During this test (aside from things falling off) I noticed that turning off the lights reduced the range.  With the oscilloscope on the first stage of the amplifier the signal from the phototransistor dropped off dramatically.  I realised this was because with the base pin cut off of the phototransistor the only energy turning on the transistor was the photons hitting it. I tried biasing another phototransistor that didn't have thebase lead cut off but rather than boosting the signal it swamped it. Even with resistors in the megaohm range it did more harm than good plus all this high impedance circuitry connected to the base was picking up electrical interferance.

The upshot of all this sofar is that I'm going to mount some high intensity red leds inside the cardboard tube where they won't block the light coming in but will ensure a minimum amount of light hits the phototransistor.  The reason for the red LED's is that the phototransistor is only sensitive to red and infrared light. By adjusting the intensity of these LED's I should be able to achieve optimum sensitivity in any light condition and my robot will have a glowing red eye just like the terminator. I suppose the scanning laser is the other eye (like the borg). Hmmm will Boozebot (a) get me a beer, (b) steal my clothes and bike or (c) assimilate me.  Only time will tell.

 

 

 

AttachmentSize
Easypeesy_Laser_Rangefinder_Schematic.jpg220.48 KB

Comment viewing options

Select your preferred way to display the comments and click "Save settings" to activate your changes.

Hey OddBot,

I know it's been a while since you've worked on this project, but I recently started working on a similar project and could use your help.

Could you please explain how the amplifier part of your circuit works, and what kind of voltage change is the phototransistor generating when the laser is turned on? Also, what is the range of the entire system without the lens in a fully lit room vs poor lighting conditions (if you remember by any chance).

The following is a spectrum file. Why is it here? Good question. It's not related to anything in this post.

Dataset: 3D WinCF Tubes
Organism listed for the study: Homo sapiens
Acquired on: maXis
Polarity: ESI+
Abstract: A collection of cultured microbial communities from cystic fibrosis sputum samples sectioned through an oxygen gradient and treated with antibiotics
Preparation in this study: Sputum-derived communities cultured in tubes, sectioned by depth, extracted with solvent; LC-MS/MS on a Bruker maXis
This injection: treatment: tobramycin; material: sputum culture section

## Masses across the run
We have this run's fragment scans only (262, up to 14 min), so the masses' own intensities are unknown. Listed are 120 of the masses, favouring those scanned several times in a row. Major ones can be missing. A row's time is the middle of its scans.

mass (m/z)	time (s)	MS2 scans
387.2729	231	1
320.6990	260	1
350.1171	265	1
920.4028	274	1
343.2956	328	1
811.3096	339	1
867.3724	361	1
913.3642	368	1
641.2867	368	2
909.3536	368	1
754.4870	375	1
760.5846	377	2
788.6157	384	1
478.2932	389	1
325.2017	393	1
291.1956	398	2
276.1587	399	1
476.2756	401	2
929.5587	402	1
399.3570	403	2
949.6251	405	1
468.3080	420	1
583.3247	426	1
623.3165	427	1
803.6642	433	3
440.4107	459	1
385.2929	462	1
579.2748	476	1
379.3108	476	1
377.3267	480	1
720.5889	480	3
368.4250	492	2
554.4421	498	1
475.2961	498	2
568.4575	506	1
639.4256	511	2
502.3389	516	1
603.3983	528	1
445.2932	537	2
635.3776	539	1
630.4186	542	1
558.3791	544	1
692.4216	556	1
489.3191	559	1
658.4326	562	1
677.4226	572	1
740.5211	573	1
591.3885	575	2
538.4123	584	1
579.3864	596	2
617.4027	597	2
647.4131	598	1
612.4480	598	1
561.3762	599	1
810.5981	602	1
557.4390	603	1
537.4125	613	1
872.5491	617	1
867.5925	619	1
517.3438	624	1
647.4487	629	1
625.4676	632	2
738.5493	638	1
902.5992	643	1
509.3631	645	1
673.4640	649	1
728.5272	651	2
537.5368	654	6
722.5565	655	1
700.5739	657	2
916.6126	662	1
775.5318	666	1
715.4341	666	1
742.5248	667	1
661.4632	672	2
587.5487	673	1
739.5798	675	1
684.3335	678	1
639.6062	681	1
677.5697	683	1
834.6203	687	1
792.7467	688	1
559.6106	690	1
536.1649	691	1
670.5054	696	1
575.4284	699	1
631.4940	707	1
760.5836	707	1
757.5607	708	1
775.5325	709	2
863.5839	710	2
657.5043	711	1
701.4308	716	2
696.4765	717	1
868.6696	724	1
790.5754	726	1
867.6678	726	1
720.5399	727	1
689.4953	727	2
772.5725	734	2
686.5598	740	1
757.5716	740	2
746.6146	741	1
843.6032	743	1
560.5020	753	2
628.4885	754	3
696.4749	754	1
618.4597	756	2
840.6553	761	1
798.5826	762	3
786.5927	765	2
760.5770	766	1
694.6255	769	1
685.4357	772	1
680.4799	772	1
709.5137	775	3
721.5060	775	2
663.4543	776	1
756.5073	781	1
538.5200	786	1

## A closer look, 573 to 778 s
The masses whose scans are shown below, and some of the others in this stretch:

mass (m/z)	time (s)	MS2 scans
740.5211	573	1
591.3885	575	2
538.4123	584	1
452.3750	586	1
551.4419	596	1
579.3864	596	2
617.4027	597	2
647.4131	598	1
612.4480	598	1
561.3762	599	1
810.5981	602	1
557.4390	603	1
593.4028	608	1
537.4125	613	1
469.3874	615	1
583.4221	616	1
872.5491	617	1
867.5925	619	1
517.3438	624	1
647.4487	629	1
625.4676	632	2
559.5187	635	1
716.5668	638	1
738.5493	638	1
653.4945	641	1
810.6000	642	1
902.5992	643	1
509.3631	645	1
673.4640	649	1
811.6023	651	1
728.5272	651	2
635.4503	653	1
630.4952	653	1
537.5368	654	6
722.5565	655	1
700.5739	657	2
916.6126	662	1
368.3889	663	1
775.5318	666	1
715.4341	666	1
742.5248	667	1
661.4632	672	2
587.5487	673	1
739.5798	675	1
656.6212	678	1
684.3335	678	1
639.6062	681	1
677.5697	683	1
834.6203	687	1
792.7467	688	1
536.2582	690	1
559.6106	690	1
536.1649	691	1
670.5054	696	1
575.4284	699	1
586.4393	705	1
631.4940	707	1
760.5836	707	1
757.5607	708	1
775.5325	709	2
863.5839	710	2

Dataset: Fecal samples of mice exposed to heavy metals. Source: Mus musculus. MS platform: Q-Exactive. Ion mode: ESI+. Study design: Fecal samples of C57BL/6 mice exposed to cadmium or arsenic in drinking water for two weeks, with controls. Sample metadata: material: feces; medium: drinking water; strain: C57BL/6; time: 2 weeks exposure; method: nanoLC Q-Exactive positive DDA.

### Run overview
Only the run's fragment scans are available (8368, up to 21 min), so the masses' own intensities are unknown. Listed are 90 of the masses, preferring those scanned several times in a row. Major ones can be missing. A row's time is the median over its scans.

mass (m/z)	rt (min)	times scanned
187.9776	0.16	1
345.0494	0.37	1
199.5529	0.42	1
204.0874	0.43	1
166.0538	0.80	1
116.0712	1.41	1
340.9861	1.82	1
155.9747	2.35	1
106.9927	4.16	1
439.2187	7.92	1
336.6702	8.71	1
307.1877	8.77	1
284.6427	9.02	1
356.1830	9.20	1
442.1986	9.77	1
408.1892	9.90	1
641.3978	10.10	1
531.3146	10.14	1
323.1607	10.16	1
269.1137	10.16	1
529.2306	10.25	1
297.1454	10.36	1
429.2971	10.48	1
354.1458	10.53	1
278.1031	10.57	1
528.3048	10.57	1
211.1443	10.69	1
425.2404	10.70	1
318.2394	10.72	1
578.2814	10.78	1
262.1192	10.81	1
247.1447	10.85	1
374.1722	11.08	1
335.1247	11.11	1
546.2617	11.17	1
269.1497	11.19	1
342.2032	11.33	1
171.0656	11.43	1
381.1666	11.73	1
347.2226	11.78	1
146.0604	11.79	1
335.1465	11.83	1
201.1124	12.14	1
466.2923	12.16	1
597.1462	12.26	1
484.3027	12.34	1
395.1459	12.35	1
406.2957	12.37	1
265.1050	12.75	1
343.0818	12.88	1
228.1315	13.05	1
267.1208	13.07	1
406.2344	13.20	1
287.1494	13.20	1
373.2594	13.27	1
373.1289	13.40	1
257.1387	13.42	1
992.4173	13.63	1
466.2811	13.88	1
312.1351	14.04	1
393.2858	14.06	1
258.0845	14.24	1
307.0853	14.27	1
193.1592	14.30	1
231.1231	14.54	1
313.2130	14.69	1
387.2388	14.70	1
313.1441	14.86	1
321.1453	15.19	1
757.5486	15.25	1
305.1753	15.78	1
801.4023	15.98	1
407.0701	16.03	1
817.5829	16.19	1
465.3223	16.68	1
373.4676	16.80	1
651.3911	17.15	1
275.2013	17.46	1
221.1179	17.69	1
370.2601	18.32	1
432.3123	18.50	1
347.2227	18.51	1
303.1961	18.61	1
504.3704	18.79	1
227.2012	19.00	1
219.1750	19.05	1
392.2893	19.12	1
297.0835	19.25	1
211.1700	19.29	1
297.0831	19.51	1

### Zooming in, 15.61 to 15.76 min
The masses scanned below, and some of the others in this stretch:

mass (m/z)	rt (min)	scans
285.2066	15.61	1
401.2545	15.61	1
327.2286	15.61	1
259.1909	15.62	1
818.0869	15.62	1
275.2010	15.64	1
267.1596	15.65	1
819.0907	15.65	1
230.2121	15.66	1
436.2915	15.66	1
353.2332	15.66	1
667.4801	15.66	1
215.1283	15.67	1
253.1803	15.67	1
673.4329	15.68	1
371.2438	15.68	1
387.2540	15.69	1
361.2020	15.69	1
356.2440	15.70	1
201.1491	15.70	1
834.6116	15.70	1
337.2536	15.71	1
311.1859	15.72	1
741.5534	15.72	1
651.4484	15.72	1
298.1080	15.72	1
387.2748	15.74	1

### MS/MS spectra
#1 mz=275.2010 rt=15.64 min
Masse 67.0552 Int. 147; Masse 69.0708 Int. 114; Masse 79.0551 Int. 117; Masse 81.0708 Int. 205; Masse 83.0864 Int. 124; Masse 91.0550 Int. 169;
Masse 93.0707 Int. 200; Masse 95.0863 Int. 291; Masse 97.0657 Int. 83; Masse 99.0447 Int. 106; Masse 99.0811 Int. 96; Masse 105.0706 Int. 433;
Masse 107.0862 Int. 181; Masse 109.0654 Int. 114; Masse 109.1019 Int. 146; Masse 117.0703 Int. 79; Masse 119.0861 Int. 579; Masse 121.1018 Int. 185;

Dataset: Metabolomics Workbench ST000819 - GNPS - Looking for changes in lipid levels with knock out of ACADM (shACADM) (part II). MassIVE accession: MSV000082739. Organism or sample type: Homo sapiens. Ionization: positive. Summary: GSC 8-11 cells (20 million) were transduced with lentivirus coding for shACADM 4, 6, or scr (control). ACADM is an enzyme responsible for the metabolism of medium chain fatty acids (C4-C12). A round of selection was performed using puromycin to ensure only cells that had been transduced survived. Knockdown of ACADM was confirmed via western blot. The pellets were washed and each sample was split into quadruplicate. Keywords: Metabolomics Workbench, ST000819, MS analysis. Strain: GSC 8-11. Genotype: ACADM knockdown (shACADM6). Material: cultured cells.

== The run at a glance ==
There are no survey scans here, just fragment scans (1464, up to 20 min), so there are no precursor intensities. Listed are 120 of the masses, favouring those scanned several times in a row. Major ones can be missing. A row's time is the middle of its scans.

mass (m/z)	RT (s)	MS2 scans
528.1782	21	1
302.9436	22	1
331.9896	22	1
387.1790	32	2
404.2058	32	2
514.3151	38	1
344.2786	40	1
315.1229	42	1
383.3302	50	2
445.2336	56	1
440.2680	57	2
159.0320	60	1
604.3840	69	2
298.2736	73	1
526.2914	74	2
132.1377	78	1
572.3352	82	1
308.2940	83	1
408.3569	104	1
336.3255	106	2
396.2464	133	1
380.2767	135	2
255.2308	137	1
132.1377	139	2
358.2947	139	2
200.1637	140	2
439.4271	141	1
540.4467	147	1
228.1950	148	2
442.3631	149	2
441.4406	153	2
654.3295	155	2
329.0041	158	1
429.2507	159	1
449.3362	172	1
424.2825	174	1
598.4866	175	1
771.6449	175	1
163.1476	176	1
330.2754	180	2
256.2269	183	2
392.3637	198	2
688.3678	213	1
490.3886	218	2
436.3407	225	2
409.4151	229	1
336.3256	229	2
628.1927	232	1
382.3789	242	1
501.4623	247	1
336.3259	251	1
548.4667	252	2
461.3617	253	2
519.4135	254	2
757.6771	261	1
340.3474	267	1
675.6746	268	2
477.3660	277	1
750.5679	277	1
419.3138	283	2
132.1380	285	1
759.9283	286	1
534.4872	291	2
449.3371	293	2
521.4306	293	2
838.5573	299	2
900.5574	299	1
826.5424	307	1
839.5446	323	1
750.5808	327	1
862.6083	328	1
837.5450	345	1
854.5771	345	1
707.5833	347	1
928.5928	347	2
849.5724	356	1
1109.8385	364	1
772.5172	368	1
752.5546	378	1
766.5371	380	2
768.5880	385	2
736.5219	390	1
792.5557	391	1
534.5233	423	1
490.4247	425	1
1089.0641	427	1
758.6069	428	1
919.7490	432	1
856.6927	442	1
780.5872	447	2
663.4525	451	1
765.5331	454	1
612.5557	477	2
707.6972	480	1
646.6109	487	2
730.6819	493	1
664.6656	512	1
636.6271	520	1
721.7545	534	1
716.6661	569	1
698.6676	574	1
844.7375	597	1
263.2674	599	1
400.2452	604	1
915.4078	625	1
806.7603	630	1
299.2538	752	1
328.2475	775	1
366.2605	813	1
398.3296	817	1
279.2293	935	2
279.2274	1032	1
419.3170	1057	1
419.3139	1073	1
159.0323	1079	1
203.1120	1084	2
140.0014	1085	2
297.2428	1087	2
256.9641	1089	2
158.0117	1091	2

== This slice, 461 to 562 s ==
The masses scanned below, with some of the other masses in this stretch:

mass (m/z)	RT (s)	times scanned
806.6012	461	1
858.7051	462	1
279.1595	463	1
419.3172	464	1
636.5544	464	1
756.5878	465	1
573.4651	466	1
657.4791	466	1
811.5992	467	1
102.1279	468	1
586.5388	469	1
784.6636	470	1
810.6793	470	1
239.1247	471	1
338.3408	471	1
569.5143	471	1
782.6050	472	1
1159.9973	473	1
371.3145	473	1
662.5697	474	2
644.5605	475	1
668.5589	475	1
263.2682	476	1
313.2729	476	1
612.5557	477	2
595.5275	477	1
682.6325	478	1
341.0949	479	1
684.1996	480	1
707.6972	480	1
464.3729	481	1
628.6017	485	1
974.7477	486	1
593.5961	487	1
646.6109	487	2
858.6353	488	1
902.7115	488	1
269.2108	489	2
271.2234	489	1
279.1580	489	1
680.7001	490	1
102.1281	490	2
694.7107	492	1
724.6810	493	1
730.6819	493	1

I've been using a photoresistor instead of a phototransistor, and my current circuit, without amplification, only works up to around 20cm range and any obstacle placed further doesn't change the voltage output enough :(

Love your work!

Hey Oddbot

Thanks for the schematics and Idea's on both the Homemade Laser Rangefinder and the IR rangefinder you posted. Taking a break from building the IR ragefinder now to ask you about the Laser rangefinder.

Firstly how much did the Laser rangefinder cost to make? reason I am asking is I have been trying to track down a red laser diode 635nm 5mW like the one you used. Cheapest one I could find was $18, but I can buy a red laser pionter at any Chines store in South Africa for about $2. So basicly is the $18 for a laser diode inline with the price range I should be expecting? Or could I dismantle a $2 laser pionter and jsut use its laser diode? And if you dont mind could you tell me where you bought your laser diode form?

Thanks

Overklog

I only used a cheap laser pointer. I soldered a NPN transistor across the push button so it can be turned on electronically. My original design here was trying to use a red LED as the photodiode. It will work much better if you can use a phototransistor sensitive to the laser light.

If I ever get time I want to try to make it again but using a sharp IR rangefinder as the receiver. If you replace the IR receivers LED with a suitable laser diode then it should work the same but with better precision.